People are down on the devoutly religious for a lot of things, but this is one reason that I am glad that most people have a belief in the soul, an idea that we are all connected, and a realization that none of these little problems matter in the broader scheme of things. From an LDS/mormon church leader, since deceased, President Gordon B. Hinckley:
[T]here is a terrible ailment of pessimism in the land. It’s almost endemic. We’re constantly fed a steady and sour diet of character assassination, faultfinding, evil speaking of one another.
The negative becomes the stuff of headlines and long broadsides that, in many cases, caricature the facts and distort the truth—at least the whole truth.
The snide remark, the sarcastic gibe, the cutting down of associates—these too often are the essence of our conversation.
I’m asking that we look a little deeper for the good, that we still our voices of insult and sarcasm, that we more generously compliment virtue and effort.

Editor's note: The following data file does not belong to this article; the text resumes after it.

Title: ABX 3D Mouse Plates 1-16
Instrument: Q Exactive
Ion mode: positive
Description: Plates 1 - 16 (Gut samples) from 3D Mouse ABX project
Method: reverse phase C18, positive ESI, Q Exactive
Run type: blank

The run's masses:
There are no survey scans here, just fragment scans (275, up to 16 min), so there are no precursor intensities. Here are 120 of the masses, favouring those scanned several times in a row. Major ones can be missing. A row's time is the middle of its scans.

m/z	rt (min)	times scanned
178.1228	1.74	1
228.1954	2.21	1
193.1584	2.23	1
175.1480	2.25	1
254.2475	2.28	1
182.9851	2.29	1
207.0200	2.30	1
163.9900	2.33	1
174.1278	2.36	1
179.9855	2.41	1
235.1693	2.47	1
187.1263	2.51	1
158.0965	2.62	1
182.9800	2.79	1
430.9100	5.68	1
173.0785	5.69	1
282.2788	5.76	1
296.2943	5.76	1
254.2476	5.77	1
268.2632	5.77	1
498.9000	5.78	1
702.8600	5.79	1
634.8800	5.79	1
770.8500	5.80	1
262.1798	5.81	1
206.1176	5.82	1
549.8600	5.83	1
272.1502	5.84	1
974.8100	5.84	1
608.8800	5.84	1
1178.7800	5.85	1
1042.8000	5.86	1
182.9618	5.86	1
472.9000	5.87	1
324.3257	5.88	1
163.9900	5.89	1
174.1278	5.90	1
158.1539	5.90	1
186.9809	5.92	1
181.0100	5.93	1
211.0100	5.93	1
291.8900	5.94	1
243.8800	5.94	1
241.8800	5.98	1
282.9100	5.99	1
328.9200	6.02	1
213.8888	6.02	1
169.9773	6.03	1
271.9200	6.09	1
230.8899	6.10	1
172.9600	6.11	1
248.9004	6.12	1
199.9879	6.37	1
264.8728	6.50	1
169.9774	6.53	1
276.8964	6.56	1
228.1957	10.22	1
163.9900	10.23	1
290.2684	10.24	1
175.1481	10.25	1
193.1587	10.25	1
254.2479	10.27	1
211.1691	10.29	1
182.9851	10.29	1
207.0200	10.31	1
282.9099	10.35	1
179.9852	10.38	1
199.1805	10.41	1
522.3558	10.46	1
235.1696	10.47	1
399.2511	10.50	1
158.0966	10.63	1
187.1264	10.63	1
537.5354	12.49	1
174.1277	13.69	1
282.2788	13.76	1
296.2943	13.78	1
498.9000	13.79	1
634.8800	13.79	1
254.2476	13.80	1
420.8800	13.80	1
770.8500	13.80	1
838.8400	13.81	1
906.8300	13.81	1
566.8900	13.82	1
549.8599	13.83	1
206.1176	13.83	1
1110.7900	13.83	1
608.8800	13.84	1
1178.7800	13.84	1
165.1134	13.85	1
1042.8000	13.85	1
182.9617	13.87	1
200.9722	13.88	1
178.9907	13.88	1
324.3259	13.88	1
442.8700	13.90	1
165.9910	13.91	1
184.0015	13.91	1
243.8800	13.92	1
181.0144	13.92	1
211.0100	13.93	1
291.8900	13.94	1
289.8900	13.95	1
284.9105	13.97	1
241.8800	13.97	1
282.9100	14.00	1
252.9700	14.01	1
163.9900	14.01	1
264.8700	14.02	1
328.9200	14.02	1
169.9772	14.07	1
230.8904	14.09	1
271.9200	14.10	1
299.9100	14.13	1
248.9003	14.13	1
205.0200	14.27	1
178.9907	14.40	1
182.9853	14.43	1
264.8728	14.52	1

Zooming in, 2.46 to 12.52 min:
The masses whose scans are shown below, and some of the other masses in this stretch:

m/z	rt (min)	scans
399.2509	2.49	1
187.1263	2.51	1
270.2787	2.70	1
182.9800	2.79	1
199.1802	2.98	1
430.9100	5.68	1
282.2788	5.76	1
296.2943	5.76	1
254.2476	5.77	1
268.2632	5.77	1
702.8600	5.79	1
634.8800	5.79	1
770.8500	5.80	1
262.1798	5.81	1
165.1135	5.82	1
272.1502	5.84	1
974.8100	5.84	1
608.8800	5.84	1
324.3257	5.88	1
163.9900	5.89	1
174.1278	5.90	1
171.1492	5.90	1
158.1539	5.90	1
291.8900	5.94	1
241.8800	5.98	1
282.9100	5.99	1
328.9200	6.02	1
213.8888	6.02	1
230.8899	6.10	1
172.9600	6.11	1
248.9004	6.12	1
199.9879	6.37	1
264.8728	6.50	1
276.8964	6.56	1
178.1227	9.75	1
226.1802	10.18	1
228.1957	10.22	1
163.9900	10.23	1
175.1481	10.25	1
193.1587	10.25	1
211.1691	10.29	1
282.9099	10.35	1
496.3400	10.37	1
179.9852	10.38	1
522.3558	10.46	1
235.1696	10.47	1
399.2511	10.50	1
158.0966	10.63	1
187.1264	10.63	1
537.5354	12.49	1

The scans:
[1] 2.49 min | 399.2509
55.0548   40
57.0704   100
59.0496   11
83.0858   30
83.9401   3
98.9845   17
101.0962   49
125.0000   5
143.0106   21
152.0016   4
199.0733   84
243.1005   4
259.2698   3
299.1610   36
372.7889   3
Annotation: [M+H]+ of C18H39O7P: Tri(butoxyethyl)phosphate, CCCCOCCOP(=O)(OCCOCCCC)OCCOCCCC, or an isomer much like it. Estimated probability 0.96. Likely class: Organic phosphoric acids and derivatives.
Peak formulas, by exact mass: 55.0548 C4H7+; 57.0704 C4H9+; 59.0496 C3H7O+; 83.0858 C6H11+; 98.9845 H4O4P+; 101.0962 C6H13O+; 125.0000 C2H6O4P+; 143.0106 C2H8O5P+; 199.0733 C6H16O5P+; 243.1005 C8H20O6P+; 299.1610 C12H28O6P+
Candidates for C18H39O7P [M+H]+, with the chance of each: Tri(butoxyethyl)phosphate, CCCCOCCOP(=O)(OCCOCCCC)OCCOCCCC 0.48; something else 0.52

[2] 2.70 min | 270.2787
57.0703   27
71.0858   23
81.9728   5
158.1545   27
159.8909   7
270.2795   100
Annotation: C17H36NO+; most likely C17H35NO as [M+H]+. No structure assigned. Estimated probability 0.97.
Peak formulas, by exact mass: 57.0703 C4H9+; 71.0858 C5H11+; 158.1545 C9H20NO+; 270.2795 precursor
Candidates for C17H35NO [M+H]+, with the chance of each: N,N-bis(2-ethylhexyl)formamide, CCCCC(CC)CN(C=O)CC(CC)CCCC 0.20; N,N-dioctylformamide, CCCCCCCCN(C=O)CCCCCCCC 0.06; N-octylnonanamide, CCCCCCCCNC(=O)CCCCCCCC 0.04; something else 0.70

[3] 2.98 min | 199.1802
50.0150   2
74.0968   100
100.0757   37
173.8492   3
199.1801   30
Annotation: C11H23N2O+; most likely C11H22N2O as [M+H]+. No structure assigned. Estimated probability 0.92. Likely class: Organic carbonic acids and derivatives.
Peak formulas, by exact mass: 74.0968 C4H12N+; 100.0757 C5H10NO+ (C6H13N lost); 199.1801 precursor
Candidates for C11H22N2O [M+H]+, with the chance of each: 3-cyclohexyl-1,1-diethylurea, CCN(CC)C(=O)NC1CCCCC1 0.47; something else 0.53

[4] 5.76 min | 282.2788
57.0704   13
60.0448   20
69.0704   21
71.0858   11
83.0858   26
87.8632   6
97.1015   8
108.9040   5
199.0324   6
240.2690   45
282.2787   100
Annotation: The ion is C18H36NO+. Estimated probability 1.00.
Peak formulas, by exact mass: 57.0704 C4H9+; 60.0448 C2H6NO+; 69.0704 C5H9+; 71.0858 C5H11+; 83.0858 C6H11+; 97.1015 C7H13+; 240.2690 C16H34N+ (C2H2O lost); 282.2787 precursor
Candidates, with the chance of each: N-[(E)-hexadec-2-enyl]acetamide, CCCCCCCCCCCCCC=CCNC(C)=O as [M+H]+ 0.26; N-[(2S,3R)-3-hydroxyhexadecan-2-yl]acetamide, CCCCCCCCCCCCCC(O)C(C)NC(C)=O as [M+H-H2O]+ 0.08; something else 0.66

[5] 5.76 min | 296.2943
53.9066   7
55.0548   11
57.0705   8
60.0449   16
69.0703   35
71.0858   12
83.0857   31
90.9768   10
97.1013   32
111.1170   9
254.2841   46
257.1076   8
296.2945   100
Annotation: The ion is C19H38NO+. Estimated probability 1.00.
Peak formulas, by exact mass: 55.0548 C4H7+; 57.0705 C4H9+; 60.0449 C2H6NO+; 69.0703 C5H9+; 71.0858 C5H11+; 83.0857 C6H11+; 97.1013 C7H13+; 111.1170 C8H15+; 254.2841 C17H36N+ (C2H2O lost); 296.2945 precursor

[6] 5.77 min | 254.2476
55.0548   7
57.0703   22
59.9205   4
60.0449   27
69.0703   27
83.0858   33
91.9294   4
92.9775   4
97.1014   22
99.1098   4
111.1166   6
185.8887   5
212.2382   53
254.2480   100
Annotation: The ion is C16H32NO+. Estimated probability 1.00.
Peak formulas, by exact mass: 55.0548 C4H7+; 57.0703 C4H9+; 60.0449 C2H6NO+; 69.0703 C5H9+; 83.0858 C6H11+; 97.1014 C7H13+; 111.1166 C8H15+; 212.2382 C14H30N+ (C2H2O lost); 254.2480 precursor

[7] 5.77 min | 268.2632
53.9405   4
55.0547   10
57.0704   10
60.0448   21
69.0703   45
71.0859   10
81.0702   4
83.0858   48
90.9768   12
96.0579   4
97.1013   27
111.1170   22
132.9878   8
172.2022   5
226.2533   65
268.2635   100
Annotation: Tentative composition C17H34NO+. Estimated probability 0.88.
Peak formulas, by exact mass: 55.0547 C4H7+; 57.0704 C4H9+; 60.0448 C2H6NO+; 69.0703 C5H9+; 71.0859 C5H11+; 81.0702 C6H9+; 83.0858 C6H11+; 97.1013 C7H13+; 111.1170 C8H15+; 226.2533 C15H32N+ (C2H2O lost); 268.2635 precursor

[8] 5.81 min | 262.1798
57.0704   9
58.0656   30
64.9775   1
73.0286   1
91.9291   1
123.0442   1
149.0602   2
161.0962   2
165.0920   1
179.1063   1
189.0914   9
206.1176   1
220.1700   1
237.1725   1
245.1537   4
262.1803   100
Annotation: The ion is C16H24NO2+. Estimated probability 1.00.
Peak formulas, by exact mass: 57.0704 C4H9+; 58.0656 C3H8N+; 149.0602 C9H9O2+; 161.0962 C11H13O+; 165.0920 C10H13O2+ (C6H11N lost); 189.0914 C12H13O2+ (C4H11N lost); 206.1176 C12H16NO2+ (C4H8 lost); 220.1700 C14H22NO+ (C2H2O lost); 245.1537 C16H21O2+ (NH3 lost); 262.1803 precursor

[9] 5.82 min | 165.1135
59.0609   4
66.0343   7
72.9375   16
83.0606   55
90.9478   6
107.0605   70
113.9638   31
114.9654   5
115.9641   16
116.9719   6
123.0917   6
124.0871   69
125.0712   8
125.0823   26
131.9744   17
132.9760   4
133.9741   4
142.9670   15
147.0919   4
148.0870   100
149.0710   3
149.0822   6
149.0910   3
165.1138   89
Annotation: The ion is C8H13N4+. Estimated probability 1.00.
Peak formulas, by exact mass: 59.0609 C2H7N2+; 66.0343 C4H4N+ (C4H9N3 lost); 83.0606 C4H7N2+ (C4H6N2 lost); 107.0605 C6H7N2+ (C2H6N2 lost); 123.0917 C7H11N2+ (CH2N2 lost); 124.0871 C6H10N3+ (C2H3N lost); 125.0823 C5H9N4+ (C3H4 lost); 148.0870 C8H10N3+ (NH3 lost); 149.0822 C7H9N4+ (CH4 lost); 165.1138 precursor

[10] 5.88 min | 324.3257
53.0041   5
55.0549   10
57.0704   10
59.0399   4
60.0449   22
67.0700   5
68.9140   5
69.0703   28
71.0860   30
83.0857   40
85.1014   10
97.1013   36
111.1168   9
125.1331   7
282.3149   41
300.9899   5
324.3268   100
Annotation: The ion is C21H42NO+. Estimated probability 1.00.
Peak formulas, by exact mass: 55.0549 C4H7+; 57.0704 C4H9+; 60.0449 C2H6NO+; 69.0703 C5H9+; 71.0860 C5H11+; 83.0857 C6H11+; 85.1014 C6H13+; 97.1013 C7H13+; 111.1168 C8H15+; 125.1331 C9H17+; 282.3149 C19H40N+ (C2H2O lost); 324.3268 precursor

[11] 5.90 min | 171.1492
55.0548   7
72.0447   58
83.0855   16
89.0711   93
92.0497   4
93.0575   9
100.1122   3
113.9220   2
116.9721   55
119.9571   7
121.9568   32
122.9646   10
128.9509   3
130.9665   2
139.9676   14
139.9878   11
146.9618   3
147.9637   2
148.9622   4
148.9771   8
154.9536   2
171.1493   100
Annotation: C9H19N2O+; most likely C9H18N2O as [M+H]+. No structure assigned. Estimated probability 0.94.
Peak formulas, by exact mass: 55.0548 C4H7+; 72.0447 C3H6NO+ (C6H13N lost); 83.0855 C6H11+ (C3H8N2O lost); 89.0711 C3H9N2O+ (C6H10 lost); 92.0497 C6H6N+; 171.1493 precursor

I am not asking that all criticism be silent. Growth comes with correction. What I am suggesting and asking is that we turn from the negativism that so permeates our society and look for the remarkable good in the land and times in which we live, that we speak of one another’s virtues more than we speak of one another’s faults, that optimism replace pessimism.
When I was a boy, my father often said to us, “Cynics do not contribute, skeptics do not create, doubters do not achieve.”
Let me urge you to desist from making cutting remarks one to another. Rather, cultivate the art of complimenting, of strengthening, of encouraging. What wonders we can accomplish when others have faith in us.
Look for the good and build on it. There is so much of the sweet and the decent and the good to build upon.
I do not suggest that you simply put on rosecolored glasses to make the world look rosy. I ask, rather, that you look above and beyond the negative, the critical, the cynical, the doubtful, to the positive.